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Support For Armed Pilots Remains High—Opposition Waning

Friday, July 26, 2002

Support for legislation that would establish a program to arm pilots continues to gather momentum. A little over two weeks ago, the House passed by nearly a 3-to-1 margin its bill, H.R. 4635, which would establish an armed pilots program. Last week’s resignation of Undersecretary of Transportation for Security John Magaw—the head of the Transportation Security Administration(TSA), who was publicly opposed to the idea of training pilots how to safely handle a firearm on the flight deck—removed one of the bureaucratic obstacles to passage of this critical legislation. And this week, the U.S. Senate finally began discussing its armed pilots legislation, S. 2554, and Secretary of Transportation Norman Mineta’sprevious opposition to the proposal seems to be waning.

On Tuesday, Secretary Mineta told the Aviation Subcommittee of the House Committee on Transportation and Infrastructure that he had instructed Magaw’s replacement at TSA, Admiral James M. Loy, to examine the possibility of arming commercial airline pilots. And on Thursday, the Senate Committee on Commerce, Science and Transportation held a hearing on aviation security where the only real vocal opposition to arming pilots expressed by a lawmaker came from U.S. Senator Ernest Hollings (D-S.C.), who chairs the committee.

Hollings’s opposition to armed pilots is so extreme that he rejected a request to testify before Congress from the widow of a pilot who was killed in the September 11 terrorist attacks. Ellen Saracini, whose husband was killed when the plane he piloted, United Airlines Flight 175, was hijacked by terrorists and crashed into the World Trade Center, was on The O’Reilly Factor Wednesday night. She told Bill O’Reilly that Senator Hollings would not let her testify before his committee. After O’Reilly asked if she had contacted Hollings directly, she stated, "I have a letter right here that was addressed to the senator. [U.S.] Senator Bob Smith (R-N.H.) wrote a letter, asking that I be able to testify and it was denied." When NRA Executive Vice President Wayne LaPierre heard from Ellen Saracini, and she told him of her not being allowed to testify, LaPierre sent a letter to Senator Hollings asking, "On behalf of our over 4 million members and the tens of millions of Americans who believe in pilots being given a practical and effective tool to defend the cockpit from terrorist attacks, I am appealing to you to give Ellen Saracini the opportunity to testify."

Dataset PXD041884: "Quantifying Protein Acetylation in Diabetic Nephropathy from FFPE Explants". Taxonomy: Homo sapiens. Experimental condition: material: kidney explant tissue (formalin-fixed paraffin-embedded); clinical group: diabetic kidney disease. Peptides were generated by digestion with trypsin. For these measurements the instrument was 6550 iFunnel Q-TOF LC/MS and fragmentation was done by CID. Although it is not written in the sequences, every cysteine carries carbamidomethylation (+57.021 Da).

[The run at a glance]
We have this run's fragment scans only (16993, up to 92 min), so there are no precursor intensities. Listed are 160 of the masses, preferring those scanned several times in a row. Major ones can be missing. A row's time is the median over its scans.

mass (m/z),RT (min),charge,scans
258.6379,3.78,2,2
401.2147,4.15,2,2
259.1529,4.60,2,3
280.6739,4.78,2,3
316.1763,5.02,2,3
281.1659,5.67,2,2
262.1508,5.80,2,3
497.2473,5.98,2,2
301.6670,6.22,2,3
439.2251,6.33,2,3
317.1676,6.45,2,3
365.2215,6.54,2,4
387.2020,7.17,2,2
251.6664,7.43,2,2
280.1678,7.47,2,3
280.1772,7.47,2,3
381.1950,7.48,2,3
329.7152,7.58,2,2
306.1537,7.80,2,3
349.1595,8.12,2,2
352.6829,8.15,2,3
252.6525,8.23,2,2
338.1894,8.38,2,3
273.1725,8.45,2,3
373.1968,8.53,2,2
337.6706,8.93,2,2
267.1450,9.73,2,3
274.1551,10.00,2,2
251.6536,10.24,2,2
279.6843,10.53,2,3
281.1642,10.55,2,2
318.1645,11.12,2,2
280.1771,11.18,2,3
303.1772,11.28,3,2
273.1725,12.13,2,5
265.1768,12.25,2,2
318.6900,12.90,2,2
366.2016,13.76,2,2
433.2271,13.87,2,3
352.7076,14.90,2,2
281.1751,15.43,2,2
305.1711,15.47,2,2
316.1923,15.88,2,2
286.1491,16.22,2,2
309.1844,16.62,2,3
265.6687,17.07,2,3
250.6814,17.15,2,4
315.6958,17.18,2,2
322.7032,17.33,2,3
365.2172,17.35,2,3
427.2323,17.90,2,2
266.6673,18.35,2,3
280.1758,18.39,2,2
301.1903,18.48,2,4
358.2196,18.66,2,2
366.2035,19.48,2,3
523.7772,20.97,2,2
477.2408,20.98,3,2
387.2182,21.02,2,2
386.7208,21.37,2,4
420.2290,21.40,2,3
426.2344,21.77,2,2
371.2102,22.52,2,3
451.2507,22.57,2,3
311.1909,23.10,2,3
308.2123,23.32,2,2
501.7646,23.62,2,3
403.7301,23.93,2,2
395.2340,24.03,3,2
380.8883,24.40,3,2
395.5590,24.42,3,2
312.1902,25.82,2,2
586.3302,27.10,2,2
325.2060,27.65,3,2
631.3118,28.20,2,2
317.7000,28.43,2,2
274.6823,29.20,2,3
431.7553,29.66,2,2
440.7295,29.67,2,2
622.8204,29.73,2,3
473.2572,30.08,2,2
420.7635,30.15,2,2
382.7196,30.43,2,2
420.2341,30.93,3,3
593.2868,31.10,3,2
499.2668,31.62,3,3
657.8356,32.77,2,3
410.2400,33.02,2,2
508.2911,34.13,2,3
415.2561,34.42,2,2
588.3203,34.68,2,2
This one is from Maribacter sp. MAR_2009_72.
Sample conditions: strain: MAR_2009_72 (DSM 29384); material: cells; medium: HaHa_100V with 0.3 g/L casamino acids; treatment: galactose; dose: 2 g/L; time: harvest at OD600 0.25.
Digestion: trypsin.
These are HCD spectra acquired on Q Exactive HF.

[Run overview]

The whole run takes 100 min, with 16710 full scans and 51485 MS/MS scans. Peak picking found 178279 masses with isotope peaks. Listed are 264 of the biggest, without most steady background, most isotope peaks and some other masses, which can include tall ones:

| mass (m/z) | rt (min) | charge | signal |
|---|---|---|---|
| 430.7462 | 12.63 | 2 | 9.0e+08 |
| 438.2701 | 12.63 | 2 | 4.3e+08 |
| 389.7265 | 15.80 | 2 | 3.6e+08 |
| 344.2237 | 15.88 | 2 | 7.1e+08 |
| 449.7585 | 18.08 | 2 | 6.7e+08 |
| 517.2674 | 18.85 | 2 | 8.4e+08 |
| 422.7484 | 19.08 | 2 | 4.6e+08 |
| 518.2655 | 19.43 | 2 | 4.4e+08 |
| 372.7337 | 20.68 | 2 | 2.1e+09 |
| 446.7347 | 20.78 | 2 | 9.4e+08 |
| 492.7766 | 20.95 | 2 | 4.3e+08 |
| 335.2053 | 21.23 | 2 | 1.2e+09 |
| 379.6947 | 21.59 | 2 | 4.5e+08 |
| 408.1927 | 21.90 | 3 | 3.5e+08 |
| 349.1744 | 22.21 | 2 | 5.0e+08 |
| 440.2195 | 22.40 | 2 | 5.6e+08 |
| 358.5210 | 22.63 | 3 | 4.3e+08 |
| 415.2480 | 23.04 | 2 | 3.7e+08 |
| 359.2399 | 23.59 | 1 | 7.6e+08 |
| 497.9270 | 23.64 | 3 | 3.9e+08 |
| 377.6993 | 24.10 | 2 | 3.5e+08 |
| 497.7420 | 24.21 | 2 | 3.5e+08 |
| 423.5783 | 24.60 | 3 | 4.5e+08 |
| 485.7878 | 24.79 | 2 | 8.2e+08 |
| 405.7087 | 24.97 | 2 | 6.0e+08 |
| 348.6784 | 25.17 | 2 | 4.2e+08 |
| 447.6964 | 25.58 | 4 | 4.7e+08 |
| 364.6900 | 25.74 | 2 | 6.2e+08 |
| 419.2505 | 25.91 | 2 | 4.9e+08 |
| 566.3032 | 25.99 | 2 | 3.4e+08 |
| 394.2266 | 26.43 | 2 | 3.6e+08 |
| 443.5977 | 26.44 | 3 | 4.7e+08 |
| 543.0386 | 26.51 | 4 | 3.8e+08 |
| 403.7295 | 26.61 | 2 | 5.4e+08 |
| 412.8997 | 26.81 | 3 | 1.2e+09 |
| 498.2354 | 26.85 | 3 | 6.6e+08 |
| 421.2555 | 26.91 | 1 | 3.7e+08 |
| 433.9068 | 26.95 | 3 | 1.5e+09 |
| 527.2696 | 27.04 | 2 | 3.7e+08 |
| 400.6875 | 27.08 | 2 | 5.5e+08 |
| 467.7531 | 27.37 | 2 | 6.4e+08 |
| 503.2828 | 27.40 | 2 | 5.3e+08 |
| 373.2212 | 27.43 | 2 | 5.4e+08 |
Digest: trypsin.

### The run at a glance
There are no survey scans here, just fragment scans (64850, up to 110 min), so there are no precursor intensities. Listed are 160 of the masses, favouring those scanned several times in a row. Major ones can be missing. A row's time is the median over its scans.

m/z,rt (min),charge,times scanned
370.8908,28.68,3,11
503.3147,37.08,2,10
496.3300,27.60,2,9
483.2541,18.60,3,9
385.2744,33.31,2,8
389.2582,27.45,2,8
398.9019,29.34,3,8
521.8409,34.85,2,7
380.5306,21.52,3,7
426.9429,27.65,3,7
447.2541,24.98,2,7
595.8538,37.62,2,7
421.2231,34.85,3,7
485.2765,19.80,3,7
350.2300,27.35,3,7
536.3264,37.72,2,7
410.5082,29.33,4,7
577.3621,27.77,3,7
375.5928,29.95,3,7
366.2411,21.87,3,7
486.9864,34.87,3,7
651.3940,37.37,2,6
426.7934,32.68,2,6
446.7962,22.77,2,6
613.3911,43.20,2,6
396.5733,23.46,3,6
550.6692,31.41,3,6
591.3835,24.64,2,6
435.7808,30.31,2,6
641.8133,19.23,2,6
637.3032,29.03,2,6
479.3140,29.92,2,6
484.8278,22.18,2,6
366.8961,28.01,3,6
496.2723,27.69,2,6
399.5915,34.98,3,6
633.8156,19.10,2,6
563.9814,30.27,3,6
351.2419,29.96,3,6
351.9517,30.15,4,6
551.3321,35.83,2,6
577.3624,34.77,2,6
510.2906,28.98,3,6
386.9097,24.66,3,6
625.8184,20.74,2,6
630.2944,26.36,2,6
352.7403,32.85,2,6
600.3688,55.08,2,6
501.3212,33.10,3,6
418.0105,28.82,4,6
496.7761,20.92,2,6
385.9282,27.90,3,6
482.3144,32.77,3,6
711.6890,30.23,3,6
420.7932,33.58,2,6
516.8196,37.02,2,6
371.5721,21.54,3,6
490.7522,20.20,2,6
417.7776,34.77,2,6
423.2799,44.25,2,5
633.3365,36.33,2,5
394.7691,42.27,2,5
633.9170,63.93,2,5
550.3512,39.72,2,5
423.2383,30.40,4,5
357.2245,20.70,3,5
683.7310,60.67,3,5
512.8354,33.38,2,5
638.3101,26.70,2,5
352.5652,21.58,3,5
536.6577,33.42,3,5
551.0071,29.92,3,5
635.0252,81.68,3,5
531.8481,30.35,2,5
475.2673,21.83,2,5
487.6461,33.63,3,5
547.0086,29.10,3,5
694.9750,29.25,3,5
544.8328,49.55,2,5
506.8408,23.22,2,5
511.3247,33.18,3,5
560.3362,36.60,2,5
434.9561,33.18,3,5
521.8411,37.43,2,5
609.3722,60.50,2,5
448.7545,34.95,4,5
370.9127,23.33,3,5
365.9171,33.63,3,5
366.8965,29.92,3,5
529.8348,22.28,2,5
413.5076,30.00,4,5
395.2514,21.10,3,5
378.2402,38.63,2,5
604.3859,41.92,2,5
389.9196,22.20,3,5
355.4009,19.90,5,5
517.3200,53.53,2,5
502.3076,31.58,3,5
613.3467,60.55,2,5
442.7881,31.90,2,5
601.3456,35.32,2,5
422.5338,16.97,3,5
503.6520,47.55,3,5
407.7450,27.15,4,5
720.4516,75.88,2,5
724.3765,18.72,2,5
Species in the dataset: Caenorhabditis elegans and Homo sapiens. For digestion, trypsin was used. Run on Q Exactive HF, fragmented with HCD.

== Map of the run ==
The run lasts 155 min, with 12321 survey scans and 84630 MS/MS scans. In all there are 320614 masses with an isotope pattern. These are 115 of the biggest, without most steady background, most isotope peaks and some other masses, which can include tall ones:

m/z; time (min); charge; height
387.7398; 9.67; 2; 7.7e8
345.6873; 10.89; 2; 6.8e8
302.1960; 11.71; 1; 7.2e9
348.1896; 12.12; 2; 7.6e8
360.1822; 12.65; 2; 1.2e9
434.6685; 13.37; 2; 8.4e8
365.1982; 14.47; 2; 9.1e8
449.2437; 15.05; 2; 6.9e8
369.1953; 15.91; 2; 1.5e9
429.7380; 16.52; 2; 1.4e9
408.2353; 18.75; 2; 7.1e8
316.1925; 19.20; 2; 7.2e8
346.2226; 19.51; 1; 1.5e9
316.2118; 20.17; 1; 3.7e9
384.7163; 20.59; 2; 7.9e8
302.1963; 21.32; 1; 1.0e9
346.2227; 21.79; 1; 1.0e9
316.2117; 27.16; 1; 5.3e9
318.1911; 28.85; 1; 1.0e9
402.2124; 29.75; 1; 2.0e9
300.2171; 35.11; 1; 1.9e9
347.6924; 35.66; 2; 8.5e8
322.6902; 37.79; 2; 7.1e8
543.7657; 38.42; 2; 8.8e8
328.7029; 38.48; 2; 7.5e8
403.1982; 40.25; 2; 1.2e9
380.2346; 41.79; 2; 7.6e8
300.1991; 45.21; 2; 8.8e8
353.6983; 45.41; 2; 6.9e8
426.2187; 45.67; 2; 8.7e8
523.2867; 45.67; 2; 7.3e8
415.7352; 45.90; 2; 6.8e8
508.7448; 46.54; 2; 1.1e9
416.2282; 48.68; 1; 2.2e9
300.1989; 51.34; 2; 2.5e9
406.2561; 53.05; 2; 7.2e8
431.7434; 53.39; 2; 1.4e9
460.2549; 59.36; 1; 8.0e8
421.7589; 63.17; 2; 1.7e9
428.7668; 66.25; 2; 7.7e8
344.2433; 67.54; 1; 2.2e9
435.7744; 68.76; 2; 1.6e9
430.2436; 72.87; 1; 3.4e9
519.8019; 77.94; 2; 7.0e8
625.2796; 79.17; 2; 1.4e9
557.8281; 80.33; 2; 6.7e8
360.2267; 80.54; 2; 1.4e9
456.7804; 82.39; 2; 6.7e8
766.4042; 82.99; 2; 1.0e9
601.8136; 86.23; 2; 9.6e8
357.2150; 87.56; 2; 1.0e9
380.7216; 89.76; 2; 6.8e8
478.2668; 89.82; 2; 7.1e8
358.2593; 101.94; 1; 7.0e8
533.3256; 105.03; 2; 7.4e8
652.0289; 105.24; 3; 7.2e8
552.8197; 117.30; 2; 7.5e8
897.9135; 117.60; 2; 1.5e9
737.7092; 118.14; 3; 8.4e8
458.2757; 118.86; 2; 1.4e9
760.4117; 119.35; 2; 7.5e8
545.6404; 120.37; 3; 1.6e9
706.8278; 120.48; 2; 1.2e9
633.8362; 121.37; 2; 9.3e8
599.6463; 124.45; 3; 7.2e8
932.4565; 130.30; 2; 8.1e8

Fortunately, few lawmakers are willing to openly join Hollings in his opposition to S. 2554, while supporters of the bill continue to make themselves known. The bill now has 24 co-sponsors, and U.S. Senator Gordon Smith (R-Ore.) announced he supports the bill after having spoken to two pilots recently when weather delayed his flight out of Chicago’s O’Hare International Airport. Quick action in the Senate on S. 2554 remains critical, so now is the time to contact your U.S. Senators and urge them to support this legislation. Please contact your U.S. Senators at (202) 224-3121 and urge them to cosponsor S. 2554, work to ensure the bill is brought up for consideration, or support its being offered as an amendment to other legislation being considered on the Senate floor. You can find additional contact information by using our "Write Your Representatives" tool.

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Established in 1975, the Institute for Legislative Action (ILA) is the "lobbying" arm of the National Rifle Association of America. ILA is responsible for preserving the right of all law-abiding individuals in the legislative, political, and legal arenas, to purchase, possess and use firearms for legitimate purposes as guaranteed by the Second Amendment to the U.S. Constitution.